Police have drawn a blank trying to track down the thieves responsible for breaking into the Salvation Army Church and stealing Rotorua Daily Post Christmas appeal items.
The news comes as the Salvation Army recovers from another theft, this time their Family Store truck.
The truck was stolen on Saturday and found by police on Sunday.
Salvation Army Captain Brian Martin said it required extensive repairs. To top off the bad news, on Sunday night the Martins' personal car was broken into.
Yesterday Rotorua police Senior Sergeant Brendon Keenan said fingerprints found after the burglary in December did not match anyone on its database and they were unable to charge people with receiving stolen goods.
The Salvation Army, on Old Taupo Rd, was burgled on December 10. The freezer had been rifled of 24 size-16 frozen chickens. Also stolen were boxes of chocolates, soft drink and grape juice and several sacks of potatoes. At the time police were confident of bringing the thieves to justice but a month on Mr Keenan said they have no leads.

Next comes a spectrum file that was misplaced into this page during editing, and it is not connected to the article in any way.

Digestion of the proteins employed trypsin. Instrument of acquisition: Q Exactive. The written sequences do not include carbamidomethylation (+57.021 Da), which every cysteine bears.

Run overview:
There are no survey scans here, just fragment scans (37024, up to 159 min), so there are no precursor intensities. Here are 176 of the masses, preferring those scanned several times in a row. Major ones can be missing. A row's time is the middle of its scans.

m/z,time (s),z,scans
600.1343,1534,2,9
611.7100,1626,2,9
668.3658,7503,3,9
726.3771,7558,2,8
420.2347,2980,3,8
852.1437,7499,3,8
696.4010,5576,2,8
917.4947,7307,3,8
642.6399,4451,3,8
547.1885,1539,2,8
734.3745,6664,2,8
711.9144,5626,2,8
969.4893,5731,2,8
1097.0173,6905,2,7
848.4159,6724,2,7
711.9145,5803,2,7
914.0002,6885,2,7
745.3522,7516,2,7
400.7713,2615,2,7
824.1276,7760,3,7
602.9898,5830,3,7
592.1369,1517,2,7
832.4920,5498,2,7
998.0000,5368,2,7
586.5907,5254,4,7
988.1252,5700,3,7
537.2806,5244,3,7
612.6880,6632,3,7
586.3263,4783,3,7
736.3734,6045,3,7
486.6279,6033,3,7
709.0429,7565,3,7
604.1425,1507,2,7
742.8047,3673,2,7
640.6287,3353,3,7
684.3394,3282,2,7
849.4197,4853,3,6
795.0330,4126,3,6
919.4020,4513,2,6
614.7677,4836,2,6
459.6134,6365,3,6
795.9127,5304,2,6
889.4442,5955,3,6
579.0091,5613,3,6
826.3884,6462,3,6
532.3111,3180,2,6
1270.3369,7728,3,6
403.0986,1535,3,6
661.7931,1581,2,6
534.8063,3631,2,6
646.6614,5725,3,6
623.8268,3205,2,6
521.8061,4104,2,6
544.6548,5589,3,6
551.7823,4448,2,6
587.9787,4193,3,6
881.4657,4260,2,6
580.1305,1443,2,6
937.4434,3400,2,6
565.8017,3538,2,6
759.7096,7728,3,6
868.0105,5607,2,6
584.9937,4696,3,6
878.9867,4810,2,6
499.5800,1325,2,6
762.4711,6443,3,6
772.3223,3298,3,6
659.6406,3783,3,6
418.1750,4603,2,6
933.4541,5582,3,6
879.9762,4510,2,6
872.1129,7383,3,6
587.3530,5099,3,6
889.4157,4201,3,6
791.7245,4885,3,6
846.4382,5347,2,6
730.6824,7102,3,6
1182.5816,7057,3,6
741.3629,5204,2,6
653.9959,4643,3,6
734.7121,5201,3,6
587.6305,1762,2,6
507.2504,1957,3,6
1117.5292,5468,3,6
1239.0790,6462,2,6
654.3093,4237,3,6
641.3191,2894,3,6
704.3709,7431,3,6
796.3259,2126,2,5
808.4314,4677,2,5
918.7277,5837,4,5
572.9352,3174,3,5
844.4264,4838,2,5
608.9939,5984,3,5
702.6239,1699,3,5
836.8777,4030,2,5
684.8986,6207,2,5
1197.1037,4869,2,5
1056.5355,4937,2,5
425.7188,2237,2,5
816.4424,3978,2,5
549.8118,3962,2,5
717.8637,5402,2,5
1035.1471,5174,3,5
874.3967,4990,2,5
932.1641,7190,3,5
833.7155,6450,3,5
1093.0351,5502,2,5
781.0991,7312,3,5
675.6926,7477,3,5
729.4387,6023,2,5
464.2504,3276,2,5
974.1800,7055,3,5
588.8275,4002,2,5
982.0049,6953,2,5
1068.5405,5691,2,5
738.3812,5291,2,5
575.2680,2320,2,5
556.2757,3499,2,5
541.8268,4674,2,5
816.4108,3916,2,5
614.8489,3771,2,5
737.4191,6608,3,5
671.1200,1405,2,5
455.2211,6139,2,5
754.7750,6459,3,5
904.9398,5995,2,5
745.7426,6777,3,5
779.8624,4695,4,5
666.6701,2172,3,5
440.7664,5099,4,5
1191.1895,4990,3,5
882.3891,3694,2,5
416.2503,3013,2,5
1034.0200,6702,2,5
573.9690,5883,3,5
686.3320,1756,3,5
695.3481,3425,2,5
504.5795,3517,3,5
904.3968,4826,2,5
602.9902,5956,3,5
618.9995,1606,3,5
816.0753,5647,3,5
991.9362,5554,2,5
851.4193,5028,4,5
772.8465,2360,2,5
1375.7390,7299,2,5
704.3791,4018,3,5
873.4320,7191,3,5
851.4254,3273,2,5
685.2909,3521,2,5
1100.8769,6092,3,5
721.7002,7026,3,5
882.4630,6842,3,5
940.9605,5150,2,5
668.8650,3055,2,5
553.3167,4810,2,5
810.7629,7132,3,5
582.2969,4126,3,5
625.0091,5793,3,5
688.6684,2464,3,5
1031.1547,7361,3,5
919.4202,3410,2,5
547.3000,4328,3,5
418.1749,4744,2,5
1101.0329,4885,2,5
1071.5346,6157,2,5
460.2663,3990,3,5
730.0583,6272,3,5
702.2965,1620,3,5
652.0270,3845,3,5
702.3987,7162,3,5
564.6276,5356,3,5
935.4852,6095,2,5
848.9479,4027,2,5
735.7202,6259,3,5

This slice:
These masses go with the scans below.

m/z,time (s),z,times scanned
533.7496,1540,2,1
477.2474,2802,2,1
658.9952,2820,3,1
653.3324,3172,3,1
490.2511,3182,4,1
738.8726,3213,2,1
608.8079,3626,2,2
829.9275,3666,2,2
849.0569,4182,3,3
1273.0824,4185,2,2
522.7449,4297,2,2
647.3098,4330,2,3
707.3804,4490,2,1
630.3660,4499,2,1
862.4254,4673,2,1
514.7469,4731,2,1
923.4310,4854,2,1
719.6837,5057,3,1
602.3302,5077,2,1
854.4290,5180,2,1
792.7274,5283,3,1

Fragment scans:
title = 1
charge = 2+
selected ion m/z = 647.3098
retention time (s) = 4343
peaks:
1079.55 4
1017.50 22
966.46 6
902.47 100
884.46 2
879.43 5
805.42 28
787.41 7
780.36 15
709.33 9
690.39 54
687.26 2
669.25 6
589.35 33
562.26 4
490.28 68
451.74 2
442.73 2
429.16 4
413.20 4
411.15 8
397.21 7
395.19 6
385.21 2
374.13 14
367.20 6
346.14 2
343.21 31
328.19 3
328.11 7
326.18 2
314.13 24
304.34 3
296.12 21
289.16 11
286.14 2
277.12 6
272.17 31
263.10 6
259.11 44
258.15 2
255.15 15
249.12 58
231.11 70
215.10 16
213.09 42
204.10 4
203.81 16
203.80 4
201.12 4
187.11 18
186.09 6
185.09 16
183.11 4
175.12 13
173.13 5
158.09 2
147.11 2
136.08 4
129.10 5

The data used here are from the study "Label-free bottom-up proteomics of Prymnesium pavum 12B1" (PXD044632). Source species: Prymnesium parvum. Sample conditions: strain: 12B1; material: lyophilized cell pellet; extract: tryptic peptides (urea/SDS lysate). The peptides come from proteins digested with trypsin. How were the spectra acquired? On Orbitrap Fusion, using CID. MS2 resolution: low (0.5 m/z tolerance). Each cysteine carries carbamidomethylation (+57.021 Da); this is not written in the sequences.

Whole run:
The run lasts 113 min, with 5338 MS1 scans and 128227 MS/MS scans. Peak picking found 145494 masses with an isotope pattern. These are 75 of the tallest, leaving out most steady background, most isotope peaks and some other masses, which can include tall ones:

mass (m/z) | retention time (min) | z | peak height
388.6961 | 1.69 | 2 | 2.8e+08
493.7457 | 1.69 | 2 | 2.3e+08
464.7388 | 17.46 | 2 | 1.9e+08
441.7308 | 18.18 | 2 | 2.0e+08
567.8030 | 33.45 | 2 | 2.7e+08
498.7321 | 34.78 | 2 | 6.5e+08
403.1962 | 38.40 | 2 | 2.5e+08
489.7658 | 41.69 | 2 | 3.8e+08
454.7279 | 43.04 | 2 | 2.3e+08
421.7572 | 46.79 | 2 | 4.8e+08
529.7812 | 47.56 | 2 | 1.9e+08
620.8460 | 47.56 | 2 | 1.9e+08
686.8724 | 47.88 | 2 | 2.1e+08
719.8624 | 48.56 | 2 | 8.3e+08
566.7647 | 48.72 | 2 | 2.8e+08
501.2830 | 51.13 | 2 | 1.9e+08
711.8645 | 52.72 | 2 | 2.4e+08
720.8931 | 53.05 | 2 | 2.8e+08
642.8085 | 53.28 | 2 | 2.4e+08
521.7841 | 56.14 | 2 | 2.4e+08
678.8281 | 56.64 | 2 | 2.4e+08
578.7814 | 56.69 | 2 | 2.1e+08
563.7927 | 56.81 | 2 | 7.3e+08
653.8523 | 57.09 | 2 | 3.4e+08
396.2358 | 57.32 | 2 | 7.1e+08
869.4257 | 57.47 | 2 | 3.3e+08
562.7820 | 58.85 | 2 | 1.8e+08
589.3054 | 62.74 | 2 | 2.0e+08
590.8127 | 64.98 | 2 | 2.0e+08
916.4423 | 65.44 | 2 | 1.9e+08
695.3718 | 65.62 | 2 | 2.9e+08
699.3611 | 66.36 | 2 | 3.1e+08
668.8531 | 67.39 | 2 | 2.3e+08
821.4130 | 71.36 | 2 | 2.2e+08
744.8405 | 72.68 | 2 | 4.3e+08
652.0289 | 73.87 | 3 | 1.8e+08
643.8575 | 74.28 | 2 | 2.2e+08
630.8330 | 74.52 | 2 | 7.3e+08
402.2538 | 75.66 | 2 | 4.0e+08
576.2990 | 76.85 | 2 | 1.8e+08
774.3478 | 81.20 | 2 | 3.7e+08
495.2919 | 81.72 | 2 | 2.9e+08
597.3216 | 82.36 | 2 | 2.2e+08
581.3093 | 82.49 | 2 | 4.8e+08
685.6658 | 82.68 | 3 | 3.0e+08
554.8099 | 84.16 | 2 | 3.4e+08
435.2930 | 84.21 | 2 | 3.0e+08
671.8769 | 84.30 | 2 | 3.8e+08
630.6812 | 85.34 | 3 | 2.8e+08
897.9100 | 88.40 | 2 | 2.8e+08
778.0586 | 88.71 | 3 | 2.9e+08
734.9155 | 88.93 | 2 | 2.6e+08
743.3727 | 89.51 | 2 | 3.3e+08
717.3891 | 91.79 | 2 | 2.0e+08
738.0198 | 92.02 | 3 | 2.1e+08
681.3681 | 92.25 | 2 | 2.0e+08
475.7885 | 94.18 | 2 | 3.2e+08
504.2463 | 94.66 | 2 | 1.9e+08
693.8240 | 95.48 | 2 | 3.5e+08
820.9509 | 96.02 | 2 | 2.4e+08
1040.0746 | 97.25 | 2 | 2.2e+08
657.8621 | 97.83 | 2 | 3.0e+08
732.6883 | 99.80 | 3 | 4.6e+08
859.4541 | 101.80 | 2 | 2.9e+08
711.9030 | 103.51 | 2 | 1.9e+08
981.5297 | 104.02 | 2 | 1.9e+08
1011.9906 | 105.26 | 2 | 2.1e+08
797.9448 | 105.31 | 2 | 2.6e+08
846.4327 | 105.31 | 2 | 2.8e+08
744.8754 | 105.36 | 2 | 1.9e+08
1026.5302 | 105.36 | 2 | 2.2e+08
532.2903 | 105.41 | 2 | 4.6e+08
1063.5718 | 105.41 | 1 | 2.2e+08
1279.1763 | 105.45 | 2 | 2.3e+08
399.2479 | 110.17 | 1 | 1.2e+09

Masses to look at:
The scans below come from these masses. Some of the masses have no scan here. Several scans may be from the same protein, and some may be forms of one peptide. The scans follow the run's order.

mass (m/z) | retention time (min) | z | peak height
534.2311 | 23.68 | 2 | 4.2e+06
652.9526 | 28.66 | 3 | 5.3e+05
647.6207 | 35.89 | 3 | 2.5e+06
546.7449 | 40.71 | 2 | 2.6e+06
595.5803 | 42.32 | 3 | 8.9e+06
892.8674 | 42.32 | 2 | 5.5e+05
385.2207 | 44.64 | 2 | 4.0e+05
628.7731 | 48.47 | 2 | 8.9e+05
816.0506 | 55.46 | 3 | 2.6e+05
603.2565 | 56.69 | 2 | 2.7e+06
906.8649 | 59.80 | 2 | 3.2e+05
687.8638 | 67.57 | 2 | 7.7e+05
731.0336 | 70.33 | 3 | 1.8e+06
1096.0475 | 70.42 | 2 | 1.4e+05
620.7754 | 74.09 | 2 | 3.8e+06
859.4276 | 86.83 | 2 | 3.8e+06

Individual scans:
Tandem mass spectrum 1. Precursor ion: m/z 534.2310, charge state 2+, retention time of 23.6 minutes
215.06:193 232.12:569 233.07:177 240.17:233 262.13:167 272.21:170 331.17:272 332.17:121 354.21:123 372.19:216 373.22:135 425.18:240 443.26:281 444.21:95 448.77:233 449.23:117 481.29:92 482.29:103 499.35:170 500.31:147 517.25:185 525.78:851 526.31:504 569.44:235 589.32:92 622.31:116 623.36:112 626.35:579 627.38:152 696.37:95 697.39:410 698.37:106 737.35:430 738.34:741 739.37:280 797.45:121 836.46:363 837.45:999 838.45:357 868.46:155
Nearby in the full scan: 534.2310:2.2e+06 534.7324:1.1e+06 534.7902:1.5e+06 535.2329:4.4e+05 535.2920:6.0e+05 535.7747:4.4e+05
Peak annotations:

"There's been no match to any of the forensic evidence that was collected, which means it was someone who has not had their fingerprints taken before," Mr Keenan said.
"There are no other leads at this stage. We also won't be charging anyone with receiving stolen goods as it can be quite hard to prove they received goods knowing they had been stolen.
"But it's not a dead duck. The case hasn't been closed but there's no arrests in the pipeline."
He said anyone who had any information about the theft could contact police as they would like to bring the thieves to account.
"It was a sentimental type of crime, it was Christmas, the Salvation Army and quite high profile. Not having someone to hold to account for that is a disappointment from that perspective. It's certainly frustrating but there could be more information that comes through."
Mr Martin said they would have happily helped the thieves if they needed food had they approached them through the normal channels.
They are now hoping insurance would cover the cost of repairing their truck, which is used to collect goods to raise revenue for their budgeting and counselling services.
He said the Salvation Army put their trust in police to investigate as well as they could.
"It's in their hands and that's all we can do, hopefully they will solve [the burglary]. They stole chocolates and soft drinks, it was taken out of greed, not need."
Police are also investigating the other incidents.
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